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August 17, 2009

New real estate poll: Foreclosures and short sales

Start looking at homes on the market, and it won't be long before you come across foreclosures and short sales. In early July in Howard County, for instance, four out of every 10 homes for sale under $200,000 fell into those "distress" categories.

So -- who's buying?

You tell me:

Investors are the traditional buyers for distress properties, but first-time buyers have looked at this market post-bubble in hopes of getting a deal (or something in their price range).

The "yes but" I often hear is condition -- and for short sales, the uncertainty. Short sales require a lender's OK, and lenders sometimes take months to respond to an offer ... even if that response is a simple "no." (Real estate agents expect first-timers to stop considering short sales now that the deadline for the $8,000 tax credit is approaching.)

Got a story to share? Comment away.

Posted by Jamie Smith Hopkins at 7:00 AM | | Comments (6)
Categories: Polls
        

Comments

I gave the short sale route a try until a better option appeared. After 4 and a half months of silence from the seller's bank I gave up and chased after a new construction townhouse. I've been looking for a place of my own all year long. As a first time home buyer I honestly expected this process to be over in a month or two and not the year it's almost taken. Sure, I want the tax credit, but I would have bought anyway. That tax credit will help pay down college loans. Fortunately, the builder tells me they'll be ready with time to spare. It's nice to be able to see real progress from the builder instead of dealing with a short sale in which has a bank that can't even be bothered to send a periodic status update.

I was thinking of your situation when I wrote this post, BigDragon! Is the price of the new home about the same as your offer on the short sale?

I recently closed on short sale property in early August. We wrote the contract in late January and felt the waiting game-pain for 6 months. Fortunately I was a first time home buyer and was able to go month to month at the apartment I was renting (lease expired 5/31).

The process was painful and too often unexplainable. We received approval in mid March, only to find out the seller filed for bankruptcy a week earlier. This required an extra 2.5 months for the home to be released from the bankruptcy court since it could not be considered an asset (and to prevent the trustee from taking ownership). After release, we had to wait for another approval by the same bank (for the same offer) which took quite some time. The overall feeling I received from the seller's bank was that they had no interest in taking the property off of the books and needed constant prodding to keep the file from disappearing on someone's desk under a pile of (proverbial) paper.

While my patience and persistence paid off in the end, the process definitely took a toll on my mental well-being. The last month or so became agonizing- checking my email almost hourly for updates that didn't come or were of little substance. Also, that "great short sale deal" I thought I was getting didn't look quite as lucrative when prices in my county fell ~17% in the time I was waiting to go to settlement. Fortunately I think I still did well looking at comps in my neighborhood and recent appraisals.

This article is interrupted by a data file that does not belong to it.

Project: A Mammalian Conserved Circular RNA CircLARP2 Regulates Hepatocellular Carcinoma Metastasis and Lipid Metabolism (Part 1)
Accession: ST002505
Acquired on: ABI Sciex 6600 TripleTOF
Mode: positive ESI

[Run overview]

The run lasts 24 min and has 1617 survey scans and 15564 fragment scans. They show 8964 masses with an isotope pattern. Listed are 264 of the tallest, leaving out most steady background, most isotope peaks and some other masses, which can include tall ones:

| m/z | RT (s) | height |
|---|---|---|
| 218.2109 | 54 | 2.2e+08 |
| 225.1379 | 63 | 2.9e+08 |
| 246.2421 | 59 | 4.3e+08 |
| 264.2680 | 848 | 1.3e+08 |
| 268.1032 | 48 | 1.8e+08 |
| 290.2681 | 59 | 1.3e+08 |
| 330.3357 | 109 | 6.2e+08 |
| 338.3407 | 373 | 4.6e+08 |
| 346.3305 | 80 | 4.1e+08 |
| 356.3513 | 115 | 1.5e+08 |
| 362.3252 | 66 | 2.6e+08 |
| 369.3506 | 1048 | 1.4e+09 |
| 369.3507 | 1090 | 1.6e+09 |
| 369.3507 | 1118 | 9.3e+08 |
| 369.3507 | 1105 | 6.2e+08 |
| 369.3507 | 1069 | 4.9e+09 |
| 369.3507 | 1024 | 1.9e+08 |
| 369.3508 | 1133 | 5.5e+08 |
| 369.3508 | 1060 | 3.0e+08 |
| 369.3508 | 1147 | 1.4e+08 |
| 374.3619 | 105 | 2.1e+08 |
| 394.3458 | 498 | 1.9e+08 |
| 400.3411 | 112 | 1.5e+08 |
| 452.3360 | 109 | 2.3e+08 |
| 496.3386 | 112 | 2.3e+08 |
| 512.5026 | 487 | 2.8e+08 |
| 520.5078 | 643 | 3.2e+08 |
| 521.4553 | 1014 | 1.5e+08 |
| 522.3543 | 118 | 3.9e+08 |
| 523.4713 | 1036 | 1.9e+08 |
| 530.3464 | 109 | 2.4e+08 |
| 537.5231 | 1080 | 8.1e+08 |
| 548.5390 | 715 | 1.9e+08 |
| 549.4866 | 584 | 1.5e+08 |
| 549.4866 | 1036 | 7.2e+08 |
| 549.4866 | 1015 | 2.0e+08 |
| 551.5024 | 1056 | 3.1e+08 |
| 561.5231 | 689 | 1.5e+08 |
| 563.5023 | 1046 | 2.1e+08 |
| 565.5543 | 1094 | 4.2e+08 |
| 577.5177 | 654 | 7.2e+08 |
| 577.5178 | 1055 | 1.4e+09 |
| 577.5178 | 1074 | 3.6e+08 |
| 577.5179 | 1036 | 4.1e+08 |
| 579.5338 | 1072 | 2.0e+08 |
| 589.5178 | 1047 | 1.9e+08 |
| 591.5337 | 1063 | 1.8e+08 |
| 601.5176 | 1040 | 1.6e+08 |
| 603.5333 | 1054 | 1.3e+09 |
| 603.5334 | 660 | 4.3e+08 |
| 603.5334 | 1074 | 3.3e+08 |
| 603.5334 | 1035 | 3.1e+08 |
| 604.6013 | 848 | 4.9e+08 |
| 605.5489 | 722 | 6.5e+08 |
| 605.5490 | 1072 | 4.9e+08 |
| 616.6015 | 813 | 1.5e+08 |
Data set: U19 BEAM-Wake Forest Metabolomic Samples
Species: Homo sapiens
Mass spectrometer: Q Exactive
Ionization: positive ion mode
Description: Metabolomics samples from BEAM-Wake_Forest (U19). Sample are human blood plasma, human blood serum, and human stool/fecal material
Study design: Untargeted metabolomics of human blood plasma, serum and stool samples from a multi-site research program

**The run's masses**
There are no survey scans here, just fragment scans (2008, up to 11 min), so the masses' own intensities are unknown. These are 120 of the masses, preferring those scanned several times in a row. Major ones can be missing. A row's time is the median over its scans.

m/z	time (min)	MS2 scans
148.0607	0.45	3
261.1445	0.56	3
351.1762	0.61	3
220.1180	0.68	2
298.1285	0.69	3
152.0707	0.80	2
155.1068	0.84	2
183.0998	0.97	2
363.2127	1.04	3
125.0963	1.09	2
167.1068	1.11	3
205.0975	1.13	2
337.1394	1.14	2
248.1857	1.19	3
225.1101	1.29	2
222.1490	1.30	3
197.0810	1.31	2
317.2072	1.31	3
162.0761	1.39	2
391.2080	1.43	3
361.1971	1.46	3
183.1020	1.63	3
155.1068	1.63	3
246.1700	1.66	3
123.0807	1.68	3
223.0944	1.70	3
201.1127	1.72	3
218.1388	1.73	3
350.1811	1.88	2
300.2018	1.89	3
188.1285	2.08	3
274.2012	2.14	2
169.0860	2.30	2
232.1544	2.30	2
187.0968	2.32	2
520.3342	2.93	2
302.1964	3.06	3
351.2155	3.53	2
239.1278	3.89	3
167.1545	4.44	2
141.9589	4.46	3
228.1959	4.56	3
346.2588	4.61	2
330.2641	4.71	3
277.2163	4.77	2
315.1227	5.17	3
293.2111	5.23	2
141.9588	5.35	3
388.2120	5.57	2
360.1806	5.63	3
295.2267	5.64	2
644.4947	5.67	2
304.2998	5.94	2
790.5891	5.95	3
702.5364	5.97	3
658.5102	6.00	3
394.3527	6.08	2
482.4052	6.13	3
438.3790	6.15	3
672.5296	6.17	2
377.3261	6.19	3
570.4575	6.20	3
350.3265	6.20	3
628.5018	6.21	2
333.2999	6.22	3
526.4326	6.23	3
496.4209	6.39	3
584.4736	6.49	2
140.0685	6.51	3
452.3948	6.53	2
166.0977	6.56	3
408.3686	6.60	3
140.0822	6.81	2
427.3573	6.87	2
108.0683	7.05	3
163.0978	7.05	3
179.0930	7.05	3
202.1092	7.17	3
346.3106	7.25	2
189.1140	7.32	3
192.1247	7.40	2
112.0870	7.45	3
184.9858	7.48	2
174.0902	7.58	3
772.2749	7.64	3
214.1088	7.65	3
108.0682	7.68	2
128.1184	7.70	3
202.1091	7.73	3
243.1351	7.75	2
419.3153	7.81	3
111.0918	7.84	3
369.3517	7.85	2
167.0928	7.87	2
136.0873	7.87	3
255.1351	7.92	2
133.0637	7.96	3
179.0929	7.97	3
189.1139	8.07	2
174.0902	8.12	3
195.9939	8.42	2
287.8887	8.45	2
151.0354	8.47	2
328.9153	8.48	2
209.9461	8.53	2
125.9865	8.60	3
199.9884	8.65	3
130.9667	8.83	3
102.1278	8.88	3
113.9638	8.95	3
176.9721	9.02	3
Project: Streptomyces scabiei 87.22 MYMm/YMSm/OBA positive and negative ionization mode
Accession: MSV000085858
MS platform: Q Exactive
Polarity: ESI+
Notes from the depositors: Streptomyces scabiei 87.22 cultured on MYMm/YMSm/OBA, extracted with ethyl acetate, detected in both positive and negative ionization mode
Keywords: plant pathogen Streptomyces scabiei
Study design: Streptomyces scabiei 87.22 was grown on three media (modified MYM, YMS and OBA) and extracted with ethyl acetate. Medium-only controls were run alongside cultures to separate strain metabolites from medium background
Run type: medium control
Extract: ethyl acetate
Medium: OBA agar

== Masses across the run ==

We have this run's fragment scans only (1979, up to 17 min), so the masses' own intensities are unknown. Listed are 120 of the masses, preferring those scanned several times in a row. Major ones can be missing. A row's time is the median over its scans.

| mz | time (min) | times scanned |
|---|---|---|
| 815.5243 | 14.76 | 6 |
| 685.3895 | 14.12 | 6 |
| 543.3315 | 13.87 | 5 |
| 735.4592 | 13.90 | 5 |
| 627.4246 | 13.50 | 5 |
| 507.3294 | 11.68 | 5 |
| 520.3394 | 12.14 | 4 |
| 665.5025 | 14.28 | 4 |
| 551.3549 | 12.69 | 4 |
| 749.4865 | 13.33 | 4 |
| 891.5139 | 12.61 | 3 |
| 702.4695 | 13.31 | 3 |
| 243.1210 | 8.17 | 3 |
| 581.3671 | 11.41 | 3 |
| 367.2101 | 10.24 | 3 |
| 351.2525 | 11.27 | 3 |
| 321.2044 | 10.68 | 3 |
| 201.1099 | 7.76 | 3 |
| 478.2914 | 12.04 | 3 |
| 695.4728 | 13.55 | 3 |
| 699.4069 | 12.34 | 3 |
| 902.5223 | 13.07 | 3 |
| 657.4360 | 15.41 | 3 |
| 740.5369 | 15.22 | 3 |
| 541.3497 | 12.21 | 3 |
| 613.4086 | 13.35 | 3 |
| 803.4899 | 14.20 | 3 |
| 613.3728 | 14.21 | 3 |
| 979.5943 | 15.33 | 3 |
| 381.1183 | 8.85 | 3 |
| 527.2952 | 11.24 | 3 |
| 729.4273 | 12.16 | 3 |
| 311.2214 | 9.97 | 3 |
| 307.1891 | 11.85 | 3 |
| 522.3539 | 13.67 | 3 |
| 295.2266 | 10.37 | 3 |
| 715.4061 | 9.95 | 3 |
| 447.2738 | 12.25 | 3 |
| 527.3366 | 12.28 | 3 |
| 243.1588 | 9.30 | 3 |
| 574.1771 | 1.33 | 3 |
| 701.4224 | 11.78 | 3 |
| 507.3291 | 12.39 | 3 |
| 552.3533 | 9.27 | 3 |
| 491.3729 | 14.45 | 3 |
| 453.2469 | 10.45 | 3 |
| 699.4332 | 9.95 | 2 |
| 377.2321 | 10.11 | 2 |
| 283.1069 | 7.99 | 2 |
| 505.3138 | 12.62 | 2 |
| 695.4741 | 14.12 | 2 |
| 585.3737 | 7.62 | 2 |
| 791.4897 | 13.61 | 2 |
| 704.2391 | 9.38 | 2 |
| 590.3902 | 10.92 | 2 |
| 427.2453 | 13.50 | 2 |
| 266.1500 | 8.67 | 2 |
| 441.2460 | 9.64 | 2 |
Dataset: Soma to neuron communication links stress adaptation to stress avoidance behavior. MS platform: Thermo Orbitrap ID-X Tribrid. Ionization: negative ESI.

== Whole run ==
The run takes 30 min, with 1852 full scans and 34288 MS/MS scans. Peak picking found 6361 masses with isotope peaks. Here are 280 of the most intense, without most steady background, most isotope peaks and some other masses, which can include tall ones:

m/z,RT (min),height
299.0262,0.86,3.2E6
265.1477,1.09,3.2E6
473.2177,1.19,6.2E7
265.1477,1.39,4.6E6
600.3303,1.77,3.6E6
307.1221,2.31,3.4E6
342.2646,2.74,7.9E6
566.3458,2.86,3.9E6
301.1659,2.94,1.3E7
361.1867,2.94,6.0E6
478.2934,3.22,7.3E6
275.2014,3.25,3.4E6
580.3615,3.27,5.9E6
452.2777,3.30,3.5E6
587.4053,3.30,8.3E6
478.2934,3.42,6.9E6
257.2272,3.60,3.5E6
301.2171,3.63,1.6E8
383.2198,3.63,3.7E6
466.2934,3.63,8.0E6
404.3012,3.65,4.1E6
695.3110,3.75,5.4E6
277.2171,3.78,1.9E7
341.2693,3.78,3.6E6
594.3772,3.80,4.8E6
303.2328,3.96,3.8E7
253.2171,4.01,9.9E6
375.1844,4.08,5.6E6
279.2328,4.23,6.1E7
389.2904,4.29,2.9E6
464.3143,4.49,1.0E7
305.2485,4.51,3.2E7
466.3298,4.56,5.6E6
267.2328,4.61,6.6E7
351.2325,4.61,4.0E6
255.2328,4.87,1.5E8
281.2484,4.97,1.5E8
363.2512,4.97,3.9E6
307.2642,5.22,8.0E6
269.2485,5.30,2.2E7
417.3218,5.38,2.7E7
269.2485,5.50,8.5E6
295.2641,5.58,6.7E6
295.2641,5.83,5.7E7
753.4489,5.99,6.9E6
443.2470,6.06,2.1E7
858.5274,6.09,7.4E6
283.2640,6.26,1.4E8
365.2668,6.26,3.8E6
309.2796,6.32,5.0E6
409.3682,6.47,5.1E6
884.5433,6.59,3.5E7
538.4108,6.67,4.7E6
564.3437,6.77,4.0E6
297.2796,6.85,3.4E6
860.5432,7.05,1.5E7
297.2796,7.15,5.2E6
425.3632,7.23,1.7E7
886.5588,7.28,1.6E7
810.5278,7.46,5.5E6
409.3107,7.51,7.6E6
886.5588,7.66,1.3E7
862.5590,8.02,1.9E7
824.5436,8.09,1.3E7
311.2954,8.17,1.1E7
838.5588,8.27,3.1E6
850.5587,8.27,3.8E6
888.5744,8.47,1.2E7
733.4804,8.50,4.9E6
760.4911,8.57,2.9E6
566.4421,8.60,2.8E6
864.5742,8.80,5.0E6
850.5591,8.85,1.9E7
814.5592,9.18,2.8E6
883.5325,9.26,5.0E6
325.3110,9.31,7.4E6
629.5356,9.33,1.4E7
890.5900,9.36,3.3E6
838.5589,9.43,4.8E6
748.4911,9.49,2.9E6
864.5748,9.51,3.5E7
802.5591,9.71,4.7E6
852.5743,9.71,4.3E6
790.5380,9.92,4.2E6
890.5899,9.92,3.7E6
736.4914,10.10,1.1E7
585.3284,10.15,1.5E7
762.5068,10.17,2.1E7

Even though I've made it sound bad, in the end I found the home with the features I was looking for and some perks that I wouldn't have been able to afford otherwise. I got a great interest rate (locked before the run-up in late May) and the first time home buyer credit on my 2008 taxes.

The price of the new townhouse is what had me the most worried. It's $50k more expensive. However, it's got a better layout, the builder is paying all the closing costs, and I've been pinching pennies all year so I have more to put down. My agent insists that the short sale bank would probably have countered for a higher price based on recent comps too. I tend to agree with that. The difference in price and monthly payment isn't as big as it initially seems, although the commute is longer by 10 minutes. The short sale delayed me enough that I came across this, so it looks like everything will work out in the end. =)

I'll probably get sick later this week and then again for the week of closing. I get buyer's remorse easily. =P I will say that it seems like the Baltimore/DC area is definitely more competitive than it was earlier this year. The good stuff goes fast. The builder was busy.

I am also first-time home buyer and have been waiting for 14 weeks (contract ratified in May). The lender is Bank of America. My agent told me the bank will only say yes or no, and there won't be a counter offer. I am wondering if it is true, Any advice?

Hi, winterpeace -- it seems to be a case-by-case situation, but I often hear people saying that banks aren't counter-offering on short sales. If your agent has dealt with Bank of America before (and recently), he or she is probably giving you good advice.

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About Jamie Smith Hopkins
Jamie Smith Hopkins, a Baltimore Sun reporter since 1999, writes about the regional economy. Her reporting on the housing market has won national and local awards. Hopkins is a Columbia native and has lived in Maryland all her life, save for 10 months spent covering schools in Ames, Iowa.
She trained to become a wonk by spending large chunks of time as a geek and an insufferable know-it-all.
Baltimore Sun articles by Jamie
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